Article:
12 . In 2004, Terkel received the Elijah Parish Lovejoy Award as well as an honorary Doctor of Laws degree from Colby College. In 2006, Terkel received the Dayton Literary Peace Prize's first-ever Lifetime Achievement Award He won the Pulitzer Prize for general non-fiction in 1985 for his book, The Good War. Terkel was elected a member of The American Academy of Arts and Letters in 1997. In 1999, he received the George Polk Career Award. There are several awards in Terkels name, including the Illinois Studs Terkel Humanities Award, which is a biennial honor bestowed on individuals who carry the torch of humanities. The Awards

13 . On May 22, 2006, Terkel, along with other plaintiffs, filed a suit in federal district court against AT&T, to stop the telecommunications carrier from giving customer telephone records to the National Security Agency without a court order. The lawsuit was dismissed by Judge Matthew F. Kennelly on July 26, 2006. Judge Kennelly cited a "state secrets privilege" designed to protect national security from being harmed by lawsuits. In 2007, Terkel attended the Universal Health Care Rally in Washington D.C. Excerpt from Hope Dies Last –Activism need not be a profession in itself, as it is in many cases here. It can be in the writing of a letter to the editor or to your congressperson; it can be in taking part in a local action or a national one or, for that matter, a worldwide one; it can be in attending a rally or marching in a parade; it can be in any form, freely expressing your grievance or your hope The Activism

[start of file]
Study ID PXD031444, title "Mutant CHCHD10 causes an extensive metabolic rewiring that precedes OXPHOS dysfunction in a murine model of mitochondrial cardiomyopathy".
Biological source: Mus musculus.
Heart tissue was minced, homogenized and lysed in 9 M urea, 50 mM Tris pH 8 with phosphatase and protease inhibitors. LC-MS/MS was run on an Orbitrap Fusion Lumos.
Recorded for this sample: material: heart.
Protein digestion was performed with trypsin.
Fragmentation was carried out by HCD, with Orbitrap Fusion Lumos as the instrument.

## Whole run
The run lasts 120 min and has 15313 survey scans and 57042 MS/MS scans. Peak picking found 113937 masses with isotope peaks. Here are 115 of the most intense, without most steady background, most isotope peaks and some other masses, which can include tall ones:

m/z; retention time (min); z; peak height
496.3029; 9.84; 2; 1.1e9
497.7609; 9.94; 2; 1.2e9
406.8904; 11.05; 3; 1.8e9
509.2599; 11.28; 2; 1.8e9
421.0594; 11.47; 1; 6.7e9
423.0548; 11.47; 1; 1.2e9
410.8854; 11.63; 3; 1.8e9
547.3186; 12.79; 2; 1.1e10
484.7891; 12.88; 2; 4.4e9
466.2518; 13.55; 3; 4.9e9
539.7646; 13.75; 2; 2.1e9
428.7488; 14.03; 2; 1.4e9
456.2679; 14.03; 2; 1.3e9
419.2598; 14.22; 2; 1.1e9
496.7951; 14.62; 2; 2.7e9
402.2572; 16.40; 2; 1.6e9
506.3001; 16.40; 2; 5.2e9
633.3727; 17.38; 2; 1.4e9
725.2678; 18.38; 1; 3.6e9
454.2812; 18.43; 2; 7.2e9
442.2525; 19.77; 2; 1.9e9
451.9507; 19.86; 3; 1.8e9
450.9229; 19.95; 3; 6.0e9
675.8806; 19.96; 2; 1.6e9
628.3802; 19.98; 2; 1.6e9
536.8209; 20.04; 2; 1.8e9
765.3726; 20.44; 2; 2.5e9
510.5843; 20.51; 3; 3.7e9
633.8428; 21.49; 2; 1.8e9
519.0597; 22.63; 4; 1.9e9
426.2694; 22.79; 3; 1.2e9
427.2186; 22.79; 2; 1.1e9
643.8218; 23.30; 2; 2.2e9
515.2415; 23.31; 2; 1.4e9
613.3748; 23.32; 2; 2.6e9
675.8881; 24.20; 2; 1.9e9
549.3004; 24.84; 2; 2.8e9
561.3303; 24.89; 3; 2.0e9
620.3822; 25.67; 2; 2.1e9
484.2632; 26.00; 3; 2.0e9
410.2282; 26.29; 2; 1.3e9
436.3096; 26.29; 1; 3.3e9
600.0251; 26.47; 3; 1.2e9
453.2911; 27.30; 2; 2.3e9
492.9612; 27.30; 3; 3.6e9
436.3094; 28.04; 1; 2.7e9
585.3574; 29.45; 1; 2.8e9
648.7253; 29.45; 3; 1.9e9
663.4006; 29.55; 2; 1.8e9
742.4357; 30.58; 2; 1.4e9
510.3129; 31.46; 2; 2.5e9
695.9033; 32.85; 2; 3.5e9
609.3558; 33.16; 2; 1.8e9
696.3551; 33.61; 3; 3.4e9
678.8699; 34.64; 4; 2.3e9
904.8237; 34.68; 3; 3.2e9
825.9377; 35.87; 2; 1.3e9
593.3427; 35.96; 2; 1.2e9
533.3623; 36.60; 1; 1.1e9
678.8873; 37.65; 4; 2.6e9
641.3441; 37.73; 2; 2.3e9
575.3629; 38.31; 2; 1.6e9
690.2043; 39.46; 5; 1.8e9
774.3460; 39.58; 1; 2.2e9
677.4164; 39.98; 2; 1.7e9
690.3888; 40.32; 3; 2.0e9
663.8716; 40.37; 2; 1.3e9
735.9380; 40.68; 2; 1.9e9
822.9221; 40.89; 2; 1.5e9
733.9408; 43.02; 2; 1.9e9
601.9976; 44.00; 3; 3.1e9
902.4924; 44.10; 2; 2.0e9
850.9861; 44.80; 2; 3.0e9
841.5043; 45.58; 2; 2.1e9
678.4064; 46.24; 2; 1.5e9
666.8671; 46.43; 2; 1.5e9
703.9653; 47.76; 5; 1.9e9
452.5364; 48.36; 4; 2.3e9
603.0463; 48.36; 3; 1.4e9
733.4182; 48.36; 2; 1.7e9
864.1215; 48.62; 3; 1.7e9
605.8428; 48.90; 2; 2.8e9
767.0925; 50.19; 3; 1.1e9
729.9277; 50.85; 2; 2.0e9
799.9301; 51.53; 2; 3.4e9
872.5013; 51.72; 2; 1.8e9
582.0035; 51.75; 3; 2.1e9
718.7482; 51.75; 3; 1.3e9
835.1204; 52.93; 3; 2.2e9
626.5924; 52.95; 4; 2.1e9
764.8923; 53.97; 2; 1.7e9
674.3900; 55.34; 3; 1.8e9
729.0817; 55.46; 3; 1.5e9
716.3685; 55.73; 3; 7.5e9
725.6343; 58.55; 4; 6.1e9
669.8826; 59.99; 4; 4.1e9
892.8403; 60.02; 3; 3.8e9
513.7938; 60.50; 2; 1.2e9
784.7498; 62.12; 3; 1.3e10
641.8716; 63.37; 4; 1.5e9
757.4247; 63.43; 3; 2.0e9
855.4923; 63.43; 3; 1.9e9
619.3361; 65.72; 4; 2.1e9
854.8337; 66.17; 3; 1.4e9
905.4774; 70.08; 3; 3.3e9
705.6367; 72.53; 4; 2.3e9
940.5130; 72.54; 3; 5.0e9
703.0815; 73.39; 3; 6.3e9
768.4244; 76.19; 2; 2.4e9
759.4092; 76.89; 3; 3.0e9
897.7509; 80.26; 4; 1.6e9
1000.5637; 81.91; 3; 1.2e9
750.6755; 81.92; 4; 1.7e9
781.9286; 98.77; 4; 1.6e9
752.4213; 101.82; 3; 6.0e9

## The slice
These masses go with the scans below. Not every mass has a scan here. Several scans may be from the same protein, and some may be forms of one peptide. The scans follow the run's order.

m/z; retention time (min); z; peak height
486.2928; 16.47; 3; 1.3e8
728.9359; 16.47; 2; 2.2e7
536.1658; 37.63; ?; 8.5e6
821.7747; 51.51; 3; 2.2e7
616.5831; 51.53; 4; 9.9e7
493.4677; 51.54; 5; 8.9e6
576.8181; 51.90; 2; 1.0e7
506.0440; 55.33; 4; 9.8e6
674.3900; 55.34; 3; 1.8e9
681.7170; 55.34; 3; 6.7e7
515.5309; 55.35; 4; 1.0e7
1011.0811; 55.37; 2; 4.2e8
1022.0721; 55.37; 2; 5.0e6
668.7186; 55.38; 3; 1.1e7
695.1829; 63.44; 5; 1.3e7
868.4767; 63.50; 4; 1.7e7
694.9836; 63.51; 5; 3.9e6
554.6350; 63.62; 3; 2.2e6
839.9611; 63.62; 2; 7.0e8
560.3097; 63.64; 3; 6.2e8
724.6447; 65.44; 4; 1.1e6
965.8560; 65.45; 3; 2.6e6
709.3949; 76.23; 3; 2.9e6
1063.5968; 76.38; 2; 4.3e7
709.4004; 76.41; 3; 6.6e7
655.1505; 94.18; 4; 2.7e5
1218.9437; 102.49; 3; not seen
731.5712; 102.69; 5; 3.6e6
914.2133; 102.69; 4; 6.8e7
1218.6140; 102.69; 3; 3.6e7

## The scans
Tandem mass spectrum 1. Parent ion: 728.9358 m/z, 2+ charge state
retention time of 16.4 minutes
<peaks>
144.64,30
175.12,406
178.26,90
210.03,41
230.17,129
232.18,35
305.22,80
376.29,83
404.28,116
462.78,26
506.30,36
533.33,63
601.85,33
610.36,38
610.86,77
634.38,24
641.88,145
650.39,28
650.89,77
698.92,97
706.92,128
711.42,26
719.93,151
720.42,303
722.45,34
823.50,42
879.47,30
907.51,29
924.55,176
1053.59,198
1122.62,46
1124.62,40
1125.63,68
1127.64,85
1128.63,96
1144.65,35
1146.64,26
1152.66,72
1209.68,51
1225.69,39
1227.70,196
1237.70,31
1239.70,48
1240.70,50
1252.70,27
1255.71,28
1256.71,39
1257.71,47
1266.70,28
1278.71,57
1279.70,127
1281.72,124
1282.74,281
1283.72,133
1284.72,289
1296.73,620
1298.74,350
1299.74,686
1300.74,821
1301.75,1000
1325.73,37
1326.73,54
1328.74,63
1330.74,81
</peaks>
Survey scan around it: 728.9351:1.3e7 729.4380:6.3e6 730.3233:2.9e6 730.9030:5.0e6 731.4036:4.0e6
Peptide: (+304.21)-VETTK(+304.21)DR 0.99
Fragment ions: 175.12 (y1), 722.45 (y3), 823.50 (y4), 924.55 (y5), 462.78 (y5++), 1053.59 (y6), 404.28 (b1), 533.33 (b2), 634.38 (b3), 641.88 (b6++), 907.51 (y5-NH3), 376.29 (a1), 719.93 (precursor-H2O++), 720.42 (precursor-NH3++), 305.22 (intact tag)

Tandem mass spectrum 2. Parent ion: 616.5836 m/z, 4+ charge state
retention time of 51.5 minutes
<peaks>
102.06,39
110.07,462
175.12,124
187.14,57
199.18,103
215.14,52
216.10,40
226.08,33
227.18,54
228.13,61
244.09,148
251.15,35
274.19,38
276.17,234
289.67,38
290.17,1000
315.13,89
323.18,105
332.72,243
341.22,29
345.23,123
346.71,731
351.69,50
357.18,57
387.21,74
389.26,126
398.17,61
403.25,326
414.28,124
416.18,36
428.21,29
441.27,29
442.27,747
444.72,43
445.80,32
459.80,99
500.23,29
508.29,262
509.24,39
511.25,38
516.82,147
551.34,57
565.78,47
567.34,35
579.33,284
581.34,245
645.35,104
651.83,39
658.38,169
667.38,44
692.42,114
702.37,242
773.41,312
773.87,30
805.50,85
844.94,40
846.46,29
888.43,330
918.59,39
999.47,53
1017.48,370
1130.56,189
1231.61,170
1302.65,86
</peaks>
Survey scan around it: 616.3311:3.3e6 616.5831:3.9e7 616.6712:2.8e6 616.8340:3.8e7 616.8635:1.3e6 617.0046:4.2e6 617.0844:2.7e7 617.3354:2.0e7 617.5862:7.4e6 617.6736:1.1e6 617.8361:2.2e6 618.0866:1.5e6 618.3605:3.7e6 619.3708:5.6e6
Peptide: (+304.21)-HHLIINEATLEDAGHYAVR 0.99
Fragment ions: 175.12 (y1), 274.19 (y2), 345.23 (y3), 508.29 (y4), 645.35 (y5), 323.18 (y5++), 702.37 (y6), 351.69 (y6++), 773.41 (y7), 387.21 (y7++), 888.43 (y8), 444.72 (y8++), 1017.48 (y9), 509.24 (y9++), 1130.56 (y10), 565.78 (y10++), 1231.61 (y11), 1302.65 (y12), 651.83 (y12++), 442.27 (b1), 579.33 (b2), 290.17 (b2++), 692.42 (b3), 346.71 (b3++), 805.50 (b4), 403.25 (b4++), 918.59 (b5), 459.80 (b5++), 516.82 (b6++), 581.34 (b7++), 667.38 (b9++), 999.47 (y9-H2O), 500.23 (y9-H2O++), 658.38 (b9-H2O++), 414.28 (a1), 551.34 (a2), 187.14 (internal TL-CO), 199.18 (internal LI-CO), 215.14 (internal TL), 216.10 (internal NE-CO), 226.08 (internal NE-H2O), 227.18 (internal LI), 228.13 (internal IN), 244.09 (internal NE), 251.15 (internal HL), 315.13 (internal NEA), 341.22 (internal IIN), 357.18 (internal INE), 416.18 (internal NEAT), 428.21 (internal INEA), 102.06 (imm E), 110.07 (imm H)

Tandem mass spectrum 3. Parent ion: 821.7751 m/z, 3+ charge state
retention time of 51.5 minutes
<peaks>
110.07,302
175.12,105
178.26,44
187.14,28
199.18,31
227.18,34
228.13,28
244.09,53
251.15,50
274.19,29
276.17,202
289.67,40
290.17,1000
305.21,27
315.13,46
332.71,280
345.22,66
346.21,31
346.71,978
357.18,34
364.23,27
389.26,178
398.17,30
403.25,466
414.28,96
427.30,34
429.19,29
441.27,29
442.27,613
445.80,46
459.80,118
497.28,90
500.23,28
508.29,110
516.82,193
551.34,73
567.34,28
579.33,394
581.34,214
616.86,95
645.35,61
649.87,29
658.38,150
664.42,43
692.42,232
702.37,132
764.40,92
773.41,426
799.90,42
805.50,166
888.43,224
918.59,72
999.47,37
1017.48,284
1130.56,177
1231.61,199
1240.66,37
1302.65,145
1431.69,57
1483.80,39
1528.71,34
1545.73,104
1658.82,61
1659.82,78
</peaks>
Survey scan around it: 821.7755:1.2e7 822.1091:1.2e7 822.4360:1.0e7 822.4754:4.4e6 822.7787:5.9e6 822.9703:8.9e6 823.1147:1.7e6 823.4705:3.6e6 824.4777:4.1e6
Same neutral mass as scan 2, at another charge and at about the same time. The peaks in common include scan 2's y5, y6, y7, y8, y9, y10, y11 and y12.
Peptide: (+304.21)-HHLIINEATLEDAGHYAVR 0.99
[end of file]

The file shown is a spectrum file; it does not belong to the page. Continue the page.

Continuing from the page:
14 . Studs Terkel: Our Responsibility to the Past wIwBQ& _on_happiness_in_body_and_soul.html&rct=j&q=Eve%20Ensler&ei =90HrTIG0M4a0lQe5- eHJAQ&usg=AFQjCNHSndfAm2CJNCkcO5cRNt1mSb- RZQ&sig2=cMTtBPDU-olNeGvNQ8r68g&cad=rja The Words

15 . How do we define Activism as individuals? How do we define Activism as a community and a society? Do these forms of Activism fit in with what we may think of as Activism? Are Eve Enslers and Studs Terkels brands of Activism the same? If so, how? If not, how? How do these concepts of Activism, and these artists works, fit or not fit in, with materials weve been looking at this semester? Questions